Municipal Government

NYS Labor Groups Defy Governor DINO; Is Revolution Far Behind?

August 21, 2014
By Joe Maniscalco

Governor Andrew Cuomo.

Governor Andrew Cuomo.

New York, NY – Despite reported threats from a very upset Governor Andrew Cuomo, the state AFL-CIO closed its convention earlier this week without endorsing the chief executive’s re-election bid. But does that mean organized labor is starting to tentatively look outside the Democratic Party box? 

A source close to one of the labor groups highly critical of Cuomo’s record after four years in office, called the Public Employees Federation’s earlier decision to back primary challenger Zephyr Teachout a “gutsy move” – and said that his organization would be willing to consider “lots of other options.” 

“I think our organization is fed up with corporate Democrats who have strayed far from the traditional party platform,” the source said.

In the days leading up to the April 18, AFL-CIO convention in New York City, an angry Governor Cuomo reportedly reminded his critics behind closed doors that his re-election is a sure thing, and promised there would be “repercussions” if his detractors did not abandon their efforts to block his coveted endorsement. 

“This isn’t something you get as of right,” Steve Allinger, legislative director, New York State United Teachers, later said on the convention floor. “It reflects a consensus view that there just isn’t support for a candidate for governor.”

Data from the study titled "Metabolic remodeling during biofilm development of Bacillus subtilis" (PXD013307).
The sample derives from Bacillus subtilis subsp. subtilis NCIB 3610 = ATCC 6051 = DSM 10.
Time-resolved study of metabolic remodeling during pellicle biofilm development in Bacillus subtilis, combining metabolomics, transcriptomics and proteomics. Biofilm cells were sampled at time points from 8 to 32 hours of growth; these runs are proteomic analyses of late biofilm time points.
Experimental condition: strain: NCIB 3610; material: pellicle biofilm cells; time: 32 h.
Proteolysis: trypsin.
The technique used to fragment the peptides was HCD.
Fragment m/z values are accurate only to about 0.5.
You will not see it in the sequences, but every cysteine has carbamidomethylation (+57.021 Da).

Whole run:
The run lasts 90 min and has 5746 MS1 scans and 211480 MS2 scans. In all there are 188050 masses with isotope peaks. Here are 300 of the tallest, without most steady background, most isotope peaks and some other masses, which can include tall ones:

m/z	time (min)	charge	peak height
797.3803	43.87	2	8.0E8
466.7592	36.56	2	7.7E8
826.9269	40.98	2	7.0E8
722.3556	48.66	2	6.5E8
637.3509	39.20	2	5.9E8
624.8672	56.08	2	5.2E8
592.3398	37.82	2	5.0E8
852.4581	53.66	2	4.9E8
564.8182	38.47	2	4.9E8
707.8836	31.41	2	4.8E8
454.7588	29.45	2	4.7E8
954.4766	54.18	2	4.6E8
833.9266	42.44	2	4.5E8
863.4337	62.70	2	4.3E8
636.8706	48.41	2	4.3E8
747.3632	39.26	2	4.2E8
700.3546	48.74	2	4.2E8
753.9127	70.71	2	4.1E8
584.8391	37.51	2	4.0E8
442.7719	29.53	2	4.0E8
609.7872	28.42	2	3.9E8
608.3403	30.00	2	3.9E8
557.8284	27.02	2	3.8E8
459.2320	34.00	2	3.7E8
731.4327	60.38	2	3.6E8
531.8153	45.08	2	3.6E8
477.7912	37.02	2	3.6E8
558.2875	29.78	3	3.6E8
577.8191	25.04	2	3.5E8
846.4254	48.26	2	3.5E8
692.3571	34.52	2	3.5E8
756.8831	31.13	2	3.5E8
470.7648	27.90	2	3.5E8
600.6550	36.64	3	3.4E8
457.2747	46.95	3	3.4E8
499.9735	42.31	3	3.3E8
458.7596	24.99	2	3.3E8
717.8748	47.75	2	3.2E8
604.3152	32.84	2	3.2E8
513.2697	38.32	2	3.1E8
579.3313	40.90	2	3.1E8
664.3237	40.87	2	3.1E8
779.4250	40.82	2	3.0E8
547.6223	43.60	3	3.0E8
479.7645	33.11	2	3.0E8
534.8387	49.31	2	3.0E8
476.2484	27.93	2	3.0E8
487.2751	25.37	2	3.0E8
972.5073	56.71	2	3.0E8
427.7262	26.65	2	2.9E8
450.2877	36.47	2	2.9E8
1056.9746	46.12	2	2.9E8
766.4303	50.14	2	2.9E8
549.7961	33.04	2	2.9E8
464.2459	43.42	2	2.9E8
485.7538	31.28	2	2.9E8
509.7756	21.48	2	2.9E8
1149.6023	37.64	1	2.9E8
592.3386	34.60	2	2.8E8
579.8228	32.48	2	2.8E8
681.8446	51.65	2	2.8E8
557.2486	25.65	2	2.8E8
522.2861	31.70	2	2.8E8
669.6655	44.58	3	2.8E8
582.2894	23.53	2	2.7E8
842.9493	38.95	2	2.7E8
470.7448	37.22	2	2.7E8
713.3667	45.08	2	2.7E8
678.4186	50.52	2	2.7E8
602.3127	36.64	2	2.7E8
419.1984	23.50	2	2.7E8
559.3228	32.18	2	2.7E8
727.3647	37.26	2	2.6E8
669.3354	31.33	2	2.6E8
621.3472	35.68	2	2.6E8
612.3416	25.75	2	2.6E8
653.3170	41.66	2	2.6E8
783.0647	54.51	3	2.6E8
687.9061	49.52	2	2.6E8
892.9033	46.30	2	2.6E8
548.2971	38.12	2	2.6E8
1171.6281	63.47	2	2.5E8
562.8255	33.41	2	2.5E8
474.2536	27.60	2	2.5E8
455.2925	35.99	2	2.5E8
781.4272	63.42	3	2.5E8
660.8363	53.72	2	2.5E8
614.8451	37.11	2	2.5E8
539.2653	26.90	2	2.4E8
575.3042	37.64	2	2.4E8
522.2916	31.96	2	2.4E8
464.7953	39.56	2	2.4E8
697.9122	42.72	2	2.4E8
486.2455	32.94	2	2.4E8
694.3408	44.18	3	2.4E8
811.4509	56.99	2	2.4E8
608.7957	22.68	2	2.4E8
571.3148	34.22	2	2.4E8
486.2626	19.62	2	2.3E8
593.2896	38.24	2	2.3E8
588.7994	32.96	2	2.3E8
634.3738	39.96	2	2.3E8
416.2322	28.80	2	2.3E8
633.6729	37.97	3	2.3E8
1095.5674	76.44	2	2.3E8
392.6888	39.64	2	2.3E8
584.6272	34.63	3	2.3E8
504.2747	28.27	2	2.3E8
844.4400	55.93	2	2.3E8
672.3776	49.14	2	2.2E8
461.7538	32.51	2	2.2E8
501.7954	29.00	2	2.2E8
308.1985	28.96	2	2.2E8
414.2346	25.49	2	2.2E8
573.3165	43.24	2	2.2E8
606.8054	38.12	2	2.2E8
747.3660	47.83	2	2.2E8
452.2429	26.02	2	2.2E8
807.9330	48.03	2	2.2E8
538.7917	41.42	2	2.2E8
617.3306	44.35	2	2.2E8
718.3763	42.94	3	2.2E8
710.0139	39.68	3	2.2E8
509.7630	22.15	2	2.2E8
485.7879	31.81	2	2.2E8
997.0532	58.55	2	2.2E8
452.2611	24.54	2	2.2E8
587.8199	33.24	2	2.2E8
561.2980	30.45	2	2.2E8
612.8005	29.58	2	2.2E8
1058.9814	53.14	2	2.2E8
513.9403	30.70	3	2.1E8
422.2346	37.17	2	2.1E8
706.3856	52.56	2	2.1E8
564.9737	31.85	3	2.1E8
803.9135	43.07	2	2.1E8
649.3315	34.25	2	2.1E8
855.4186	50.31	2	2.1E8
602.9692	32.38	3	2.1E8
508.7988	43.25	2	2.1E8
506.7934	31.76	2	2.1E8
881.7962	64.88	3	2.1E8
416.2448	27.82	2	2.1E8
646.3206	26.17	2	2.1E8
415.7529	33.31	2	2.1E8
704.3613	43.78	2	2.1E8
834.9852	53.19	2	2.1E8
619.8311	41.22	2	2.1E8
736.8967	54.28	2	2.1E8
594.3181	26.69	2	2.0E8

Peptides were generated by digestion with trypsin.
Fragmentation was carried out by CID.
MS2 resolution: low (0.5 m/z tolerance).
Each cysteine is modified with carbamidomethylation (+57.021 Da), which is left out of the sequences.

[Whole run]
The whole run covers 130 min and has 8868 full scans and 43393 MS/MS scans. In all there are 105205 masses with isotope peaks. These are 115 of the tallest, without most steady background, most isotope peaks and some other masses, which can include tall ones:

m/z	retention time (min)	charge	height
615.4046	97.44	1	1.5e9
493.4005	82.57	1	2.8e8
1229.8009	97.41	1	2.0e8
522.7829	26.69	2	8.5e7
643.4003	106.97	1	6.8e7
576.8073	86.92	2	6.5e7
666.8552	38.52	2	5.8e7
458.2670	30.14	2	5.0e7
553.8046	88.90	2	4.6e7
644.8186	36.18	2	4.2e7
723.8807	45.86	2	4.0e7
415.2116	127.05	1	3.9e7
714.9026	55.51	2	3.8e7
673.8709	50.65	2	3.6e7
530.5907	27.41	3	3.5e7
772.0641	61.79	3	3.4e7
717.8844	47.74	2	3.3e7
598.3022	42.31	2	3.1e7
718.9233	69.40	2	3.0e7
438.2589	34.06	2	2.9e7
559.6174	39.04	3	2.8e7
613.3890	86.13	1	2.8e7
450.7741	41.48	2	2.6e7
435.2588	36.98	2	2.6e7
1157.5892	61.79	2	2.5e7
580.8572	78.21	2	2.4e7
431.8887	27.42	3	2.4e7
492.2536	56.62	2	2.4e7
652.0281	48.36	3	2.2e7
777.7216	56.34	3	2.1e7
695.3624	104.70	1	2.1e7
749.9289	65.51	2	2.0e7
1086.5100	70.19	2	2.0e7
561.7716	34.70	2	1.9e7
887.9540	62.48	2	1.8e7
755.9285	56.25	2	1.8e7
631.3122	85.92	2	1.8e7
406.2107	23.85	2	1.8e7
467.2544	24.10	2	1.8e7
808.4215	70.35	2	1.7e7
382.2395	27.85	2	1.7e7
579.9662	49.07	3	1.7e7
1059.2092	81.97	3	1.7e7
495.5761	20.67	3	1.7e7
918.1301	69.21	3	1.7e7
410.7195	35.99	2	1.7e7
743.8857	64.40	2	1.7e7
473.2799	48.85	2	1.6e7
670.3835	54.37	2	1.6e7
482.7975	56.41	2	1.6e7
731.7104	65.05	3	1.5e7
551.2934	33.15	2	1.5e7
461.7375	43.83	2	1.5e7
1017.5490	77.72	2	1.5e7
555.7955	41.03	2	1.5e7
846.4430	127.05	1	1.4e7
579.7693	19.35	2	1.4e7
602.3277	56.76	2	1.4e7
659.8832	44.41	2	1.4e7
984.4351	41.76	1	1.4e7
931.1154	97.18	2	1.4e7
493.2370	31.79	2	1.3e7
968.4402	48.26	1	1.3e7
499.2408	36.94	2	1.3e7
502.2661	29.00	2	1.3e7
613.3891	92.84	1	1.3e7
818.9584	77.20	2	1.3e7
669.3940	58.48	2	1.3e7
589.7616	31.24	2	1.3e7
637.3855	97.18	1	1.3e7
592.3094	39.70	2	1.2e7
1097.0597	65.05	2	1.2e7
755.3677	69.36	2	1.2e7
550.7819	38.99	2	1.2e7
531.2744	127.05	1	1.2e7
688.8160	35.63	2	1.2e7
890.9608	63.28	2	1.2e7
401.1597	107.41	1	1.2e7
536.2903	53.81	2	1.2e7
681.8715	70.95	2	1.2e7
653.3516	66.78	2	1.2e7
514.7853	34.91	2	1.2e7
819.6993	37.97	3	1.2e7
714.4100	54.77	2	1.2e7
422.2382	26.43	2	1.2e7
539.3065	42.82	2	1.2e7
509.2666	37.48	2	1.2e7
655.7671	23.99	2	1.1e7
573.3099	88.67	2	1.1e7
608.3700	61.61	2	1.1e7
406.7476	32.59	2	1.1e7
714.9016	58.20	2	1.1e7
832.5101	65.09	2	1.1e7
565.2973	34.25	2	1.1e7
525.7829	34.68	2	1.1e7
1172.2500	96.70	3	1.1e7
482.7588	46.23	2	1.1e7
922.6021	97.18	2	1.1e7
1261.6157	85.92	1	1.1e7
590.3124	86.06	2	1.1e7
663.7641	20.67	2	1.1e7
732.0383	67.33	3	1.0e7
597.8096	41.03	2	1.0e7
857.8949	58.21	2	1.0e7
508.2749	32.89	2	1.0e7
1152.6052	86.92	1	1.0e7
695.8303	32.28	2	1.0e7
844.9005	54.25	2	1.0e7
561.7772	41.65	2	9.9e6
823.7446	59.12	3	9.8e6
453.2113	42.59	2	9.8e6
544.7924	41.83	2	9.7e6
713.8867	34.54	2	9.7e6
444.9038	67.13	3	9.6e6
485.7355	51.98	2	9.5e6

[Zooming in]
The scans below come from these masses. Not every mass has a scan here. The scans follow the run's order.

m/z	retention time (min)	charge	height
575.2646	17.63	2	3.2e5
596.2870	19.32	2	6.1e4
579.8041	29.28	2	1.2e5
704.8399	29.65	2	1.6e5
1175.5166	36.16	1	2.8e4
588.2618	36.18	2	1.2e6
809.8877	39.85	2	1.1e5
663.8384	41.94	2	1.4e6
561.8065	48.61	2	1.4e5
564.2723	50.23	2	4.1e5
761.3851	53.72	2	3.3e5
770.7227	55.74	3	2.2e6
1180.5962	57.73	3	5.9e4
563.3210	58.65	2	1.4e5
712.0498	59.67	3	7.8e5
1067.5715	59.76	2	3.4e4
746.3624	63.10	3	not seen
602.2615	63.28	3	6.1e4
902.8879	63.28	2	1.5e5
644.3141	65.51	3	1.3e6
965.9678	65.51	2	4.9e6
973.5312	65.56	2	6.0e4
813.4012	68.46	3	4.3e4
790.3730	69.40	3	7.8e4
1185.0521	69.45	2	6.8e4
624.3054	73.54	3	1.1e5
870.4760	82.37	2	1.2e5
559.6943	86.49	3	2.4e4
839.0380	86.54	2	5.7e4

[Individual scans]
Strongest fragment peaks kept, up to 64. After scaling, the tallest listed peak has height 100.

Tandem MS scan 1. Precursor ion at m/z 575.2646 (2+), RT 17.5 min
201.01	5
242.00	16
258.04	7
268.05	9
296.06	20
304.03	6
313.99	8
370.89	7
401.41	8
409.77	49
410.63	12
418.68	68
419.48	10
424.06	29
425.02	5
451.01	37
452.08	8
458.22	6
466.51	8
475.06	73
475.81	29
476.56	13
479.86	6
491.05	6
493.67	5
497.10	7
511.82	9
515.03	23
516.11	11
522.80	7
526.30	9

The AFL-CIO finds itself in a tough position trying to recognize a diversity of views amongst in vast membership, while also projecting a united front in the face of a chief executive that has been criticized for employing a “divide and conquer” strategy against working men and women. 

So, even though the level of dissatisfaction with the governor is running high among certain quarters of the AFL-CIO’s 3,000 affiliated public sector, private sector, and building trades unions, that doesn’t mean that the federation as whole will someday soon decide to follow PEF’s lead, or look even farther beyond to a third party candidate.

“We’re a Pepsi and Coke nation in a two-party world,” said another source close the AFL-CIO convention. “Revolutions require a lot more dissatisfaction than this. And like any other business, non-profit or entity, you have to be well-funded and well-messaged. Most other [political] groups are neither.”

Howie Hawkins, the Green Party Candidate for New York State governor, acknowledged that his worker-championing party will probably have to start winning more elections at different levels of government before they can hope to garner major union support.

“They’re not going to stick their necks out until they see us as a significant factor,” Hawkins said. “But the rank and file also needs to push our unions to look at the Greens.”

In contrast to his 2010 gubernatorial run when he placed third in a field of seven, but couldn’t get in the door, the Teamster turned candidate says that many labor unions are now at least “listening and interested” in his Green Party campaign. 

According to Allinger, the most important thing for the AFL-CIO is to “galvanize grassroots labor support for candidates we’re passionate about, and make a difference in the lives of our members.”

“Obviously, there are people with differing views,” Allinger said. “Some people do support the governor. Some don’t. Some support Howie Hawkins. You have to keep an open mind.”

 

 

 

 

 

 

August 20, 2014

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